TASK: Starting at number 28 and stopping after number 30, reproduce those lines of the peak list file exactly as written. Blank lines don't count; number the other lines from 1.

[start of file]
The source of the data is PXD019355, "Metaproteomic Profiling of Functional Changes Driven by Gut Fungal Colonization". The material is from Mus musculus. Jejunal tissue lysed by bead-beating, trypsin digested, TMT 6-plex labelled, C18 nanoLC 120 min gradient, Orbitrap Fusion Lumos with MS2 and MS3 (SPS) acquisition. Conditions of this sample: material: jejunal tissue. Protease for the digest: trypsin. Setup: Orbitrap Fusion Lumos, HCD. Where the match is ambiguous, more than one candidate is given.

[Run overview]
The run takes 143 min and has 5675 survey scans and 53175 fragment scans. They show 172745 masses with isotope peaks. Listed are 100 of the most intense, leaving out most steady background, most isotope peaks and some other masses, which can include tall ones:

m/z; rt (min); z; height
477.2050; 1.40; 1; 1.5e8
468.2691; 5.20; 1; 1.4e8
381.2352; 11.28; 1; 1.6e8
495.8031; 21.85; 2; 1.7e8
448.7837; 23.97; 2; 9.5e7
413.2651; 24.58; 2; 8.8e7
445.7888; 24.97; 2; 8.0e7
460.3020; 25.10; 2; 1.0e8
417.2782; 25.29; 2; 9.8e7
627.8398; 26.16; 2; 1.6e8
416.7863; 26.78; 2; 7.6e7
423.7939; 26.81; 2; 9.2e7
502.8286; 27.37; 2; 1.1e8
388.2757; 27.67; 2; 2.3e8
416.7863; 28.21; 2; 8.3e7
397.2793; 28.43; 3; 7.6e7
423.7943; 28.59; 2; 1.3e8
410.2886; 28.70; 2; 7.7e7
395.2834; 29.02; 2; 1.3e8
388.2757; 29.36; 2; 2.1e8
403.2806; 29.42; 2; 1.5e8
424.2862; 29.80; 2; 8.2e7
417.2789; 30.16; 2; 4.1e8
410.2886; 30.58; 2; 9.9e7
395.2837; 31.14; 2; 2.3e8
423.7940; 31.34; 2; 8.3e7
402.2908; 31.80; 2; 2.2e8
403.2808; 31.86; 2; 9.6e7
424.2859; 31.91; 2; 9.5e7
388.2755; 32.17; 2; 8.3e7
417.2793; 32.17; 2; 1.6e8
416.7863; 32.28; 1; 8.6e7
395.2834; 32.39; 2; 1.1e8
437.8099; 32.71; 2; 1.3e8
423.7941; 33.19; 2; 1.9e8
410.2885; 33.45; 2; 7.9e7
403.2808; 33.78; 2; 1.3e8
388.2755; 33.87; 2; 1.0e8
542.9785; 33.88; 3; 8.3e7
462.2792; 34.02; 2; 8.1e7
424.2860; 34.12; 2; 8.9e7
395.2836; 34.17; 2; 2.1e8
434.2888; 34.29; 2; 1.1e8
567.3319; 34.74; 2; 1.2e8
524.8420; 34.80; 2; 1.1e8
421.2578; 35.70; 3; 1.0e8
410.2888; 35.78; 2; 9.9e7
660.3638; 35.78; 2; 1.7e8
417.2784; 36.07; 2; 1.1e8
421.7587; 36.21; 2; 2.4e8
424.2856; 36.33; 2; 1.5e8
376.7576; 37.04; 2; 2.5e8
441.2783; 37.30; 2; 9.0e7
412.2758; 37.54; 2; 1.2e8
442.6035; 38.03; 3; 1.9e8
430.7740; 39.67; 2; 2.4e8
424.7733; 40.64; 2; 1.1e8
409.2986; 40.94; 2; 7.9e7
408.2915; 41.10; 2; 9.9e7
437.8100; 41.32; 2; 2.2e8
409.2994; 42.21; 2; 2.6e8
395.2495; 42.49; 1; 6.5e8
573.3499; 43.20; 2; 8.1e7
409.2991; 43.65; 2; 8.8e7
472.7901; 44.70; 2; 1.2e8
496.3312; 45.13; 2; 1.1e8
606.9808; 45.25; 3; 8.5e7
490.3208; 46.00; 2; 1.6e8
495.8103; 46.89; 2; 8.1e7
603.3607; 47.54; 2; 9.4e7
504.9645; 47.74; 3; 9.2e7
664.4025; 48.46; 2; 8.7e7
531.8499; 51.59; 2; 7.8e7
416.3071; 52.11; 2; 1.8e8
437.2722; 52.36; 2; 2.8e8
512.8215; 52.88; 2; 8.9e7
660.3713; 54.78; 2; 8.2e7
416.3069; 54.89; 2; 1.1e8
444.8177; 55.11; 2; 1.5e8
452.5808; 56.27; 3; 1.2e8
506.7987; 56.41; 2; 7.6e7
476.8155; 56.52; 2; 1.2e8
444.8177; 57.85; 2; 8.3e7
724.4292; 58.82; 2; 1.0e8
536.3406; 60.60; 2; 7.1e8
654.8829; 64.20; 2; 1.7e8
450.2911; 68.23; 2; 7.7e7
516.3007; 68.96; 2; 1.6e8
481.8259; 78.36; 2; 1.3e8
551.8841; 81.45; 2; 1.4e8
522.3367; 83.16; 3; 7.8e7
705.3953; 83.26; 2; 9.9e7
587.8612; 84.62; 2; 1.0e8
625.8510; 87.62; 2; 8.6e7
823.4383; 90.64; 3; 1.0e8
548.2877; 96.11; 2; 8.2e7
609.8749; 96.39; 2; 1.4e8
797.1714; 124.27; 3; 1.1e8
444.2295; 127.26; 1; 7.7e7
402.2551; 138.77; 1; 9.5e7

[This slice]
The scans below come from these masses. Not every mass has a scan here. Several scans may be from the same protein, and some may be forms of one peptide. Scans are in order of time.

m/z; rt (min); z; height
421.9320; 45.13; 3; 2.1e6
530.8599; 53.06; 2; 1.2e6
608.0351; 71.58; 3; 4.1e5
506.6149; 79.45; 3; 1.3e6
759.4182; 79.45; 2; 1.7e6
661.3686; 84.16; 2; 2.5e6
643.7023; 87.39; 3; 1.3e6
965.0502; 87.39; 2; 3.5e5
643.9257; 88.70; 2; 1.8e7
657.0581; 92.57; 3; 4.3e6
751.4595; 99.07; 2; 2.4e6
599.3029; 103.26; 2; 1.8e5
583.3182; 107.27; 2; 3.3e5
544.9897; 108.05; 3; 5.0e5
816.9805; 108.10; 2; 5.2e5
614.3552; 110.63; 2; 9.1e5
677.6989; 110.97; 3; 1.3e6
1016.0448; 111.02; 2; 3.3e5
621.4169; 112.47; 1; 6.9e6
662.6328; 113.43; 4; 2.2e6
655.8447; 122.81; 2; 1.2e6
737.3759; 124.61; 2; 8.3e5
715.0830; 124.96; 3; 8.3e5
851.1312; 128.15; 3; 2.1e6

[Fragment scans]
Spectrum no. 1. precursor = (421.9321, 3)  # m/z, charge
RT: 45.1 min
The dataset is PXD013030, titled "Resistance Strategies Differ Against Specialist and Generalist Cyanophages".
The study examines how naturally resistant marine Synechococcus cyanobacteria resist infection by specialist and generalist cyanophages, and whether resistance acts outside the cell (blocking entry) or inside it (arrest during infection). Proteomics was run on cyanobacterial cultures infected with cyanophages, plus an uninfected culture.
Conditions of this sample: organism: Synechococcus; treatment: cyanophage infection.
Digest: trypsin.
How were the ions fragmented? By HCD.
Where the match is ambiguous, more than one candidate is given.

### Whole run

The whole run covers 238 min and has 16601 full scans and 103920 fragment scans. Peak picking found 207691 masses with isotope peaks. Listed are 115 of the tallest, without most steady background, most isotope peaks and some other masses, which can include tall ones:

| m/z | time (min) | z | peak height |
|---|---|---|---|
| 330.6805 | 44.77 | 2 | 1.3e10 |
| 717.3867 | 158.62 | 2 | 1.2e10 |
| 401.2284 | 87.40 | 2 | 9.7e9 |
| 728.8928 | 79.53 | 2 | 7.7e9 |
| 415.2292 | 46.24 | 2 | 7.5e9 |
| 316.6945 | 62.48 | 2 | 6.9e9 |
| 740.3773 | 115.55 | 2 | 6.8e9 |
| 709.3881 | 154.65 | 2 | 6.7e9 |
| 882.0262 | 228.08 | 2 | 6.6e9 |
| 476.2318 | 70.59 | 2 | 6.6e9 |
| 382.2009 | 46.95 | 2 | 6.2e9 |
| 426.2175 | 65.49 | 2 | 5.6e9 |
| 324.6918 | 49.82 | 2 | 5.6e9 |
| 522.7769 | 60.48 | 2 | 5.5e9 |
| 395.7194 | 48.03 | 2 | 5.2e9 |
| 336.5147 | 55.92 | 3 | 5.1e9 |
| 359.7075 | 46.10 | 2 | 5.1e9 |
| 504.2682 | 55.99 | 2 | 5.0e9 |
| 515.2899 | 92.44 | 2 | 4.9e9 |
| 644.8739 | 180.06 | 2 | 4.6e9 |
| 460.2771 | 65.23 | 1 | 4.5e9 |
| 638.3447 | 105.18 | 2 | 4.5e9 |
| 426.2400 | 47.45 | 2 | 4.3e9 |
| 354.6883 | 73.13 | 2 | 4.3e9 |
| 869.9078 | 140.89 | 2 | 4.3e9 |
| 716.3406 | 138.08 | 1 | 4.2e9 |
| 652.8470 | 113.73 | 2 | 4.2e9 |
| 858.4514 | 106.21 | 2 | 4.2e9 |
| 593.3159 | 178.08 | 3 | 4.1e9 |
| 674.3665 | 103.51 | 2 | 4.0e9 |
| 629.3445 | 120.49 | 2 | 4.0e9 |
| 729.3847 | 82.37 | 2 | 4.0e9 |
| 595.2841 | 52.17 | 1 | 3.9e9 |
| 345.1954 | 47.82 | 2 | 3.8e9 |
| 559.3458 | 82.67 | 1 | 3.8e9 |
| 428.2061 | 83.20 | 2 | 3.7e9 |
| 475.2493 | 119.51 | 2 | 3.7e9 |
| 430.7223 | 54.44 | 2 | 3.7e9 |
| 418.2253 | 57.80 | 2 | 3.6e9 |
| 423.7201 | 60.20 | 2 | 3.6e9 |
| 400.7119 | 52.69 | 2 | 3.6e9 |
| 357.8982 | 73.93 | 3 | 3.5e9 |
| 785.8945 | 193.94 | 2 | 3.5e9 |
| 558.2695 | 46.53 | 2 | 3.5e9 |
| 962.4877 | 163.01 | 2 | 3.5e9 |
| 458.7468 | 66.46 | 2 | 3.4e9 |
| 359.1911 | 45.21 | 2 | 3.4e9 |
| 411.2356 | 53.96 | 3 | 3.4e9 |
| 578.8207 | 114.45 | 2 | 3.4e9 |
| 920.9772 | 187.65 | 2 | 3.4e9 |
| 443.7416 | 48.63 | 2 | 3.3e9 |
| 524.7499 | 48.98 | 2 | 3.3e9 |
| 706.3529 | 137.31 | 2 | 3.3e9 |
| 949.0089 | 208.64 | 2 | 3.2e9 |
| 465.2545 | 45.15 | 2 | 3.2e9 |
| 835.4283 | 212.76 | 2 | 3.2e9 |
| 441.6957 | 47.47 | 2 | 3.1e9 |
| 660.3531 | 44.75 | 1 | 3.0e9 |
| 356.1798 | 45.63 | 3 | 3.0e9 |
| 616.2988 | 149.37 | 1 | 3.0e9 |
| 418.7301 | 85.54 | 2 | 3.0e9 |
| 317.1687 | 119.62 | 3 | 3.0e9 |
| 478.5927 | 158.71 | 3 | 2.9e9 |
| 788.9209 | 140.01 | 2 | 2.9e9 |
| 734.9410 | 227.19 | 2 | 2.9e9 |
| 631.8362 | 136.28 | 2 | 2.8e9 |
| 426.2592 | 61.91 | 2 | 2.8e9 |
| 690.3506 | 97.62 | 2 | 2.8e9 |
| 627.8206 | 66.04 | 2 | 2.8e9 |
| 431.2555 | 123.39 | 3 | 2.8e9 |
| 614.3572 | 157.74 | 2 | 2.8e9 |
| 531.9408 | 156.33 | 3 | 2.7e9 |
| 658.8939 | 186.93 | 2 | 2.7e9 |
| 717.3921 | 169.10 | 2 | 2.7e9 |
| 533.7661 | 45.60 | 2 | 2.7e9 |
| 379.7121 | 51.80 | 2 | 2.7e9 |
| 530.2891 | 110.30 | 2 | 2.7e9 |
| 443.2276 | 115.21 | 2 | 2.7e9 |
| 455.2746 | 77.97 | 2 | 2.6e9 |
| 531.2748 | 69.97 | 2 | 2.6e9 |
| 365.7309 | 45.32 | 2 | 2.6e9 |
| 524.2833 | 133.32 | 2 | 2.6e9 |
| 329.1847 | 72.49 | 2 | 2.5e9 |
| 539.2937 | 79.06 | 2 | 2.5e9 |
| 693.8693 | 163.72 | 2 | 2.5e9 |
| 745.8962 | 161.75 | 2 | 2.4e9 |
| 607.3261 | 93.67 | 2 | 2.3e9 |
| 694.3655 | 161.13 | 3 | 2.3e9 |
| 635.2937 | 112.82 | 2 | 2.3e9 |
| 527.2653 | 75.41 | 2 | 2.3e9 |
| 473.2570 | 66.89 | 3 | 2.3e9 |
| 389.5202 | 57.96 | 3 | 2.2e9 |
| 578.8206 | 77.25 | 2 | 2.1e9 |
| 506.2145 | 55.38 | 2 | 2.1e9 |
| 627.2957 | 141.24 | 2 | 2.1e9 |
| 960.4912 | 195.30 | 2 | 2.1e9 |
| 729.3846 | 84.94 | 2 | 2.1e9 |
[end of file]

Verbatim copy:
410.2886; 30.58; 2; 9.9e7
395.2837; 31.14; 2; 2.3e8
423.7940; 31.34; 2; 8.3e7